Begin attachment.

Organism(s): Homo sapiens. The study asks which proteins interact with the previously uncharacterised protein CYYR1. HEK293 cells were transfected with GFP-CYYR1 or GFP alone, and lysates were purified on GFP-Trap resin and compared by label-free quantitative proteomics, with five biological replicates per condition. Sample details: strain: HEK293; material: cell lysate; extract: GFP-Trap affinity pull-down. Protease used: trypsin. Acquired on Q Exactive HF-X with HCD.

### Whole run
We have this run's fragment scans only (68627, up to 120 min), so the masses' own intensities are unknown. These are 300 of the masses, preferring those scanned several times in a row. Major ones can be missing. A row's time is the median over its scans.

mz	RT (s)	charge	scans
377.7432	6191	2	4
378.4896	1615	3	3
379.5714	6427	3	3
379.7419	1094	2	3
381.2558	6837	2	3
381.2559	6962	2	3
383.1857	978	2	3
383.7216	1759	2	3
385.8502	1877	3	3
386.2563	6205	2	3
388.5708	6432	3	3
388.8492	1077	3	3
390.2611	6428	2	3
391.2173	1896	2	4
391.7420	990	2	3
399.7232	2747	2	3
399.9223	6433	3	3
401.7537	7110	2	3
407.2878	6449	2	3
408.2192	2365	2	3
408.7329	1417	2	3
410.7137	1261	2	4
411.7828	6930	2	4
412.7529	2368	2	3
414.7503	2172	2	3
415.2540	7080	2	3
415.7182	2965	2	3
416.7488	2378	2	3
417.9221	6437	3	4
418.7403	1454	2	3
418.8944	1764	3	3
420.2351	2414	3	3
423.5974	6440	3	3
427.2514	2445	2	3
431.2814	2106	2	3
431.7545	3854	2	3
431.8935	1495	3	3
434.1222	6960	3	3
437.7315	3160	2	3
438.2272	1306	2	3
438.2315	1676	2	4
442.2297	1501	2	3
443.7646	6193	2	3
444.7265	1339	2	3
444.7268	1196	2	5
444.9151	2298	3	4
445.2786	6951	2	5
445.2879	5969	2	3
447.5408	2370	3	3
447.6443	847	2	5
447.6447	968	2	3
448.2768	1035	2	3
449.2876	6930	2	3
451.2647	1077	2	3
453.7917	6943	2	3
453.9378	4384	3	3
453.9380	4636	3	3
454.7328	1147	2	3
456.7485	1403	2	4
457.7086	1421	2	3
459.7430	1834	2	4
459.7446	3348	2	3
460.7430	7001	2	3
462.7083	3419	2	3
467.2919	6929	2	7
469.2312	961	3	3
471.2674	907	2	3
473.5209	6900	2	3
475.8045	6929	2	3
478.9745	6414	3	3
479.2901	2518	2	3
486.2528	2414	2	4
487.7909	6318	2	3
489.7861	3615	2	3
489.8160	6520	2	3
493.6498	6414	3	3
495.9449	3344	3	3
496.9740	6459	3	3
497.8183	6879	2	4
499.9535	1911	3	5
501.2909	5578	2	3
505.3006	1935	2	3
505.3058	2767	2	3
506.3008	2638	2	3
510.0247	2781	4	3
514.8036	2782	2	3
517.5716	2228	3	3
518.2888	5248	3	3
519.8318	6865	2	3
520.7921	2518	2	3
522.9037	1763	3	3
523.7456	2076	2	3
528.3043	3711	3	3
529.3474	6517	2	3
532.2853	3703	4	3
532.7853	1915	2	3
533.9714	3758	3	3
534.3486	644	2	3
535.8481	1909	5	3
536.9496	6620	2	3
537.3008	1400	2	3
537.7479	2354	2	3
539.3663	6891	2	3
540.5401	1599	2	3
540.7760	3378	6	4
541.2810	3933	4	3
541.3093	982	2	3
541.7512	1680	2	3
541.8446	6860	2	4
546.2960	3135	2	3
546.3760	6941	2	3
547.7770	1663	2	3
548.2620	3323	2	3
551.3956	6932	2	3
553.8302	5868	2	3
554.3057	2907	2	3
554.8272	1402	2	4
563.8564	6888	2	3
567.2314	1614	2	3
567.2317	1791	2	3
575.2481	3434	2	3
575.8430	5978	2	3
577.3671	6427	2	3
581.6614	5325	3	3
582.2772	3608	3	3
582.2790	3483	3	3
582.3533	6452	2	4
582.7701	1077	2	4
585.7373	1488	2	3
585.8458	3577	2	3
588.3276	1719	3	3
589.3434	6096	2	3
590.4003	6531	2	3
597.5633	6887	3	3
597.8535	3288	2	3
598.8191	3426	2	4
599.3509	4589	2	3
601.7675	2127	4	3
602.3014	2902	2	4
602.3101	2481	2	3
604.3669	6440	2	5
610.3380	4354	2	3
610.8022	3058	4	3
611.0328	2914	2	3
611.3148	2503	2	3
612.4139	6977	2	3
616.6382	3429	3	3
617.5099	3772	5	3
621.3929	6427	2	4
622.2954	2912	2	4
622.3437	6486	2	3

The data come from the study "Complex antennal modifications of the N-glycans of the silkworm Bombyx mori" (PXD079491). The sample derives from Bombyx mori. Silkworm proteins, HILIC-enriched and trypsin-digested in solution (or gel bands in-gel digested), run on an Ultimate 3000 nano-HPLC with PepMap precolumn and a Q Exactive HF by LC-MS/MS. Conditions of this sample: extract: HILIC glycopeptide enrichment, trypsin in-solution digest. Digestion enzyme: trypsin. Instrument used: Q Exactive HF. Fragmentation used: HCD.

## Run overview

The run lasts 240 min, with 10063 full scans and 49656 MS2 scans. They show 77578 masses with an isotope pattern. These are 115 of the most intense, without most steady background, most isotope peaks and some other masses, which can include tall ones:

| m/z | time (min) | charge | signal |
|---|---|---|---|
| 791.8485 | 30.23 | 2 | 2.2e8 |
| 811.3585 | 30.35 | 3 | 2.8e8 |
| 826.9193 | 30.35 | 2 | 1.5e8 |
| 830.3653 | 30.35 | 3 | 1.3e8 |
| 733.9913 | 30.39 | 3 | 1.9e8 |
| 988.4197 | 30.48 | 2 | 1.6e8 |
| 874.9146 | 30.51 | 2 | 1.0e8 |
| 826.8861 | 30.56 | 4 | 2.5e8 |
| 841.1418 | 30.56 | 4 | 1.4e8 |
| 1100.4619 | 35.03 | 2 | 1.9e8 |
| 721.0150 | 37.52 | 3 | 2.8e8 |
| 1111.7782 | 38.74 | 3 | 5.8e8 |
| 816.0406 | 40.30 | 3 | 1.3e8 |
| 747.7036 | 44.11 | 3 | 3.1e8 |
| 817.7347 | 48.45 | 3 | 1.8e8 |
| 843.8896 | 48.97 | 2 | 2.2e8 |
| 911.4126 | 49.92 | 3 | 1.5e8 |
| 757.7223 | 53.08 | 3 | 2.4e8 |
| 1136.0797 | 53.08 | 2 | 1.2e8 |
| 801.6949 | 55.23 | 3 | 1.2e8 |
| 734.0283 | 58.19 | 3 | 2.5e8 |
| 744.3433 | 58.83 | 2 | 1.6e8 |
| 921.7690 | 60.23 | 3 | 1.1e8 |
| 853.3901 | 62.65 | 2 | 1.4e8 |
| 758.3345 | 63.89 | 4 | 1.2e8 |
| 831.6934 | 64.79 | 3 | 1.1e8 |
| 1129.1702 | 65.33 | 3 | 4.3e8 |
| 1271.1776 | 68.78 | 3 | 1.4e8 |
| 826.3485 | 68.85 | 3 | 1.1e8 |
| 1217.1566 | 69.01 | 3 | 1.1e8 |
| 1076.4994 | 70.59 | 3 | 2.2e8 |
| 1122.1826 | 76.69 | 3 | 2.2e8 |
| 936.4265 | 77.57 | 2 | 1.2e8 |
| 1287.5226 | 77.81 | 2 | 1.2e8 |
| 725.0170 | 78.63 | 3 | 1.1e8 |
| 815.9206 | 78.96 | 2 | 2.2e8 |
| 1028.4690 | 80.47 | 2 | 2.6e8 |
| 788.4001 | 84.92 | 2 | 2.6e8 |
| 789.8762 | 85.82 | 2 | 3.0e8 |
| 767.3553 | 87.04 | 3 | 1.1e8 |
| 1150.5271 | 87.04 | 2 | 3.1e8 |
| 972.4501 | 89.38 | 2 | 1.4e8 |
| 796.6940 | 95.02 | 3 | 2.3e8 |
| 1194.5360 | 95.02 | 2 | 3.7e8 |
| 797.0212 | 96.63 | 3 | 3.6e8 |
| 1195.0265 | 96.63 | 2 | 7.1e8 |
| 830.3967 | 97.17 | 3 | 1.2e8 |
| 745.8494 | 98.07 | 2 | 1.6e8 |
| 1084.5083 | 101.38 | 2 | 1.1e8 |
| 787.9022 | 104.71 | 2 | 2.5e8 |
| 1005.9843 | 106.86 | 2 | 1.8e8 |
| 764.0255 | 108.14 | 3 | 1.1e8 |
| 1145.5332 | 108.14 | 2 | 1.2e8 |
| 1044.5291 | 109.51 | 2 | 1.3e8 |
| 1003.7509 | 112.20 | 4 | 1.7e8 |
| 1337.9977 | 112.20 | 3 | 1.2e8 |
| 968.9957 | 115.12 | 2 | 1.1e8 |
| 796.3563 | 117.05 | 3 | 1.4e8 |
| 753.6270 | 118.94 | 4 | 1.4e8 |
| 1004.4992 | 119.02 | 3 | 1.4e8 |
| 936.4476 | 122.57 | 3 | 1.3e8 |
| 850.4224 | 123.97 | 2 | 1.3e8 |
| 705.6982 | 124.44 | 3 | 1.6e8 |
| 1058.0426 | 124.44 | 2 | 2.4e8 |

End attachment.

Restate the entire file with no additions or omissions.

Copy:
Organism(s): Homo sapiens. The study asks which proteins interact with the previously uncharacterised protein CYYR1. HEK293 cells were transfected with GFP-CYYR1 or GFP alone, and lysates were purified on GFP-Trap resin and compared by label-free quantitative proteomics, with five biological replicates per condition. Sample details: strain: HEK293; material: cell lysate; extract: GFP-Trap affinity pull-down. Protease used: trypsin. Acquired on Q Exactive HF-X with HCD.

### Whole run
We have this run's fragment scans only (68627, up to 120 min), so the masses' own intensities are unknown. These are 300 of the masses, preferring those scanned several times in a row. Major ones can be missing. A row's time is the median over its scans.

mz	RT (s)	charge	scans
377.7432	6191	2	4
378.4896	1615	3	3
379.5714	6427	3	3
379.7419	1094	2	3
381.2558	6837	2	3
381.2559	6962	2	3
383.1857	978	2	3
383.7216	1759	2	3
385.8502	1877	3	3
386.2563	6205	2	3
388.5708	6432	3	3
388.8492	1077	3	3
390.2611	6428	2	3
391.2173	1896	2	4
391.7420	990	2	3
399.7232	2747	2	3
399.9223	6433	3	3
401.7537	7110	2	3
407.2878	6449	2	3
408.2192	2365	2	3
408.7329	1417	2	3
410.7137	1261	2	4
411.7828	6930	2	4
412.7529	2368	2	3
414.7503	2172	2	3
415.2540	7080	2	3
415.7182	2965	2	3
416.7488	2378	2	3
417.9221	6437	3	4
418.7403	1454	2	3
418.8944	1764	3	3
420.2351	2414	3	3
423.5974	6440	3	3
427.2514	2445	2	3
431.2814	2106	2	3
431.7545	3854	2	3
431.8935	1495	3	3
434.1222	6960	3	3
437.7315	3160	2	3
438.2272	1306	2	3
438.2315	1676	2	4
442.2297	1501	2	3
443.7646	6193	2	3
444.7265	1339	2	3
444.7268	1196	2	5
444.9151	2298	3	4
445.2786	6951	2	5
445.2879	5969	2	3
447.5408	2370	3	3
447.6443	847	2	5
447.6447	968	2	3
448.2768	1035	2	3
449.2876	6930	2	3
451.2647	1077	2	3
453.7917	6943	2	3
453.9378	4384	3	3
453.9380	4636	3	3
454.7328	1147	2	3
456.7485	1403	2	4
457.7086	1421	2	3
459.7430	1834	2	4
459.7446	3348	2	3
460.7430	7001	2	3
462.7083	3419	2	3
467.2919	6929	2	7
469.2312	961	3	3
471.2674	907	2	3
473.5209	6900	2	3
475.8045	6929	2	3
478.9745	6414	3	3
479.2901	2518	2	3
486.2528	2414	2	4
487.7909	6318	2	3
489.7861	3615	2	3
489.8160	6520	2	3
493.6498	6414	3	3
495.9449	3344	3	3
496.9740	6459	3	3
497.8183	6879	2	4
499.9535	1911	3	5
501.2909	5578	2	3
505.3006	1935	2	3
505.3058	2767	2	3
506.3008	2638	2	3
510.0247	2781	4	3
514.8036	2782	2	3
517.5716	2228	3	3
518.2888	5248	3	3
519.8318	6865	2	3
520.7921	2518	2	3
522.9037	1763	3	3
523.7456	2076	2	3
528.3043	3711	3	3
529.3474	6517	2	3
532.2853	3703	4	3
532.7853	1915	2	3
533.9714	3758	3	3
534.3486	644	2	3
535.8481	1909	5	3
536.9496	6620	2	3
537.3008	1400	2	3
537.7479	2354	2	3
539.3663	6891	2	3
540.5401	1599	2	3
540.7760	3378	6	4
541.2810	3933	4	3
541.3093	982	2	3
541.7512	1680	2	3
541.8446	6860	2	4
546.2960	3135	2	3
546.3760	6941	2	3
547.7770	1663	2	3
548.2620	3323	2	3
551.3956	6932	2	3
553.8302	5868	2	3
554.3057	2907	2	3
554.8272	1402	2	4
563.8564	6888	2	3
567.2314	1614	2	3
567.2317	1791	2	3
575.2481	3434	2	3
575.8430	5978	2	3
577.3671	6427	2	3
581.6614	5325	3	3
582.2772	3608	3	3
582.2790	3483	3	3
582.3533	6452	2	4
582.7701	1077	2	4
585.7373	1488	2	3
585.8458	3577	2	3
588.3276	1719	3	3
589.3434	6096	2	3
590.4003	6531	2	3
597.5633	6887	3	3
597.8535	3288	2	3
598.8191	3426	2	4
599.3509	4589	2	3
601.7675	2127	4	3
602.3014	2902	2	4
602.3101	2481	2	3
604.3669	6440	2	5
610.3380	4354	2	3
610.8022	3058	4	3
611.0328	2914	2	3
611.3148	2503	2	3
612.4139	6977	2	3
616.6382	3429	3	3
617.5099	3772	5	3
621.3929	6427	2	4
622.2954	2912	2	4
622.3437	6486	2	3

The data come from the study "Complex antennal modifications of the N-glycans of the silkworm Bombyx mori" (PXD079491). The sample derives from Bombyx mori. Silkworm proteins, HILIC-enriched and trypsin-digested in solution (or gel bands in-gel digested), run on an Ultimate 3000 nano-HPLC with PepMap precolumn and a Q Exactive HF by LC-MS/MS. Conditions of this sample: extract: HILIC glycopeptide enrichment, trypsin in-solution digest. Digestion enzyme: trypsin. Instrument used: Q Exactive HF. Fragmentation used: HCD.

## Run overview

The run lasts 240 min, with 10063 full scans and 49656 MS2 scans. They show 77578 masses with an isotope pattern. These are 115 of the most intense, without most steady background, most isotope peaks and some other masses, which can include tall ones:

| m/z | time (min) | charge | signal |
|---|---|---|---|
| 791.8485 | 30.23 | 2 | 2.2e8 |
| 811.3585 | 30.35 | 3 | 2.8e8 |
| 826.9193 | 30.35 | 2 | 1.5e8 |
| 830.3653 | 30.35 | 3 | 1.3e8 |
| 733.9913 | 30.39 | 3 | 1.9e8 |
| 988.4197 | 30.48 | 2 | 1.6e8 |
| 874.9146 | 30.51 | 2 | 1.0e8 |
| 826.8861 | 30.56 | 4 | 2.5e8 |
| 841.1418 | 30.56 | 4 | 1.4e8 |
| 1100.4619 | 35.03 | 2 | 1.9e8 |
| 721.0150 | 37.52 | 3 | 2.8e8 |
| 1111.7782 | 38.74 | 3 | 5.8e8 |
| 816.0406 | 40.30 | 3 | 1.3e8 |
| 747.7036 | 44.11 | 3 | 3.1e8 |
| 817.7347 | 48.45 | 3 | 1.8e8 |
| 843.8896 | 48.97 | 2 | 2.2e8 |
| 911.4126 | 49.92 | 3 | 1.5e8 |
| 757.7223 | 53.08 | 3 | 2.4e8 |
| 1136.0797 | 53.08 | 2 | 1.2e8 |
| 801.6949 | 55.23 | 3 | 1.2e8 |
| 734.0283 | 58.19 | 3 | 2.5e8 |
| 744.3433 | 58.83 | 2 | 1.6e8 |
| 921.7690 | 60.23 | 3 | 1.1e8 |
| 853.3901 | 62.65 | 2 | 1.4e8 |
| 758.3345 | 63.89 | 4 | 1.2e8 |
| 831.6934 | 64.79 | 3 | 1.1e8 |
| 1129.1702 | 65.33 | 3 | 4.3e8 |
| 1271.1776 | 68.78 | 3 | 1.4e8 |
| 826.3485 | 68.85 | 3 | 1.1e8 |
| 1217.1566 | 69.01 | 3 | 1.1e8 |
| 1076.4994 | 70.59 | 3 | 2.2e8 |
| 1122.1826 | 76.69 | 3 | 2.2e8 |
| 936.4265 | 77.57 | 2 | 1.2e8 |
| 1287.5226 | 77.81 | 2 | 1.2e8 |
| 725.0170 | 78.63 | 3 | 1.1e8 |
| 815.9206 | 78.96 | 2 | 2.2e8 |
| 1028.4690 | 80.47 | 2 | 2.6e8 |
| 788.4001 | 84.92 | 2 | 2.6e8 |
| 789.8762 | 85.82 | 2 | 3.0e8 |
| 767.3553 | 87.04 | 3 | 1.1e8 |
| 1150.5271 | 87.04 | 2 | 3.1e8 |
| 972.4501 | 89.38 | 2 | 1.4e8 |
| 796.6940 | 95.02 | 3 | 2.3e8 |
| 1194.5360 | 95.02 | 2 | 3.7e8 |
| 797.0212 | 96.63 | 3 | 3.6e8 |
| 1195.0265 | 96.63 | 2 | 7.1e8 |
| 830.3967 | 97.17 | 3 | 1.2e8 |
| 745.8494 | 98.07 | 2 | 1.6e8 |
| 1084.5083 | 101.38 | 2 | 1.1e8 |
| 787.9022 | 104.71 | 2 | 2.5e8 |
| 1005.9843 | 106.86 | 2 | 1.8e8 |
| 764.0255 | 108.14 | 3 | 1.1e8 |
| 1145.5332 | 108.14 | 2 | 1.2e8 |
| 1044.5291 | 109.51 | 2 | 1.3e8 |
| 1003.7509 | 112.20 | 4 | 1.7e8 |
| 1337.9977 | 112.20 | 3 | 1.2e8 |
| 968.9957 | 115.12 | 2 | 1.1e8 |
| 796.3563 | 117.05 | 3 | 1.4e8 |
| 753.6270 | 118.94 | 4 | 1.4e8 |
| 1004.4992 | 119.02 | 3 | 1.4e8 |
| 936.4476 | 122.57 | 3 | 1.3e8 |
| 850.4224 | 123.97 | 2 | 1.3e8 |
| 705.6982 | 124.44 | 3 | 1.6e8 |
| 1058.0426 | 124.44 | 2 | 2.4e8 |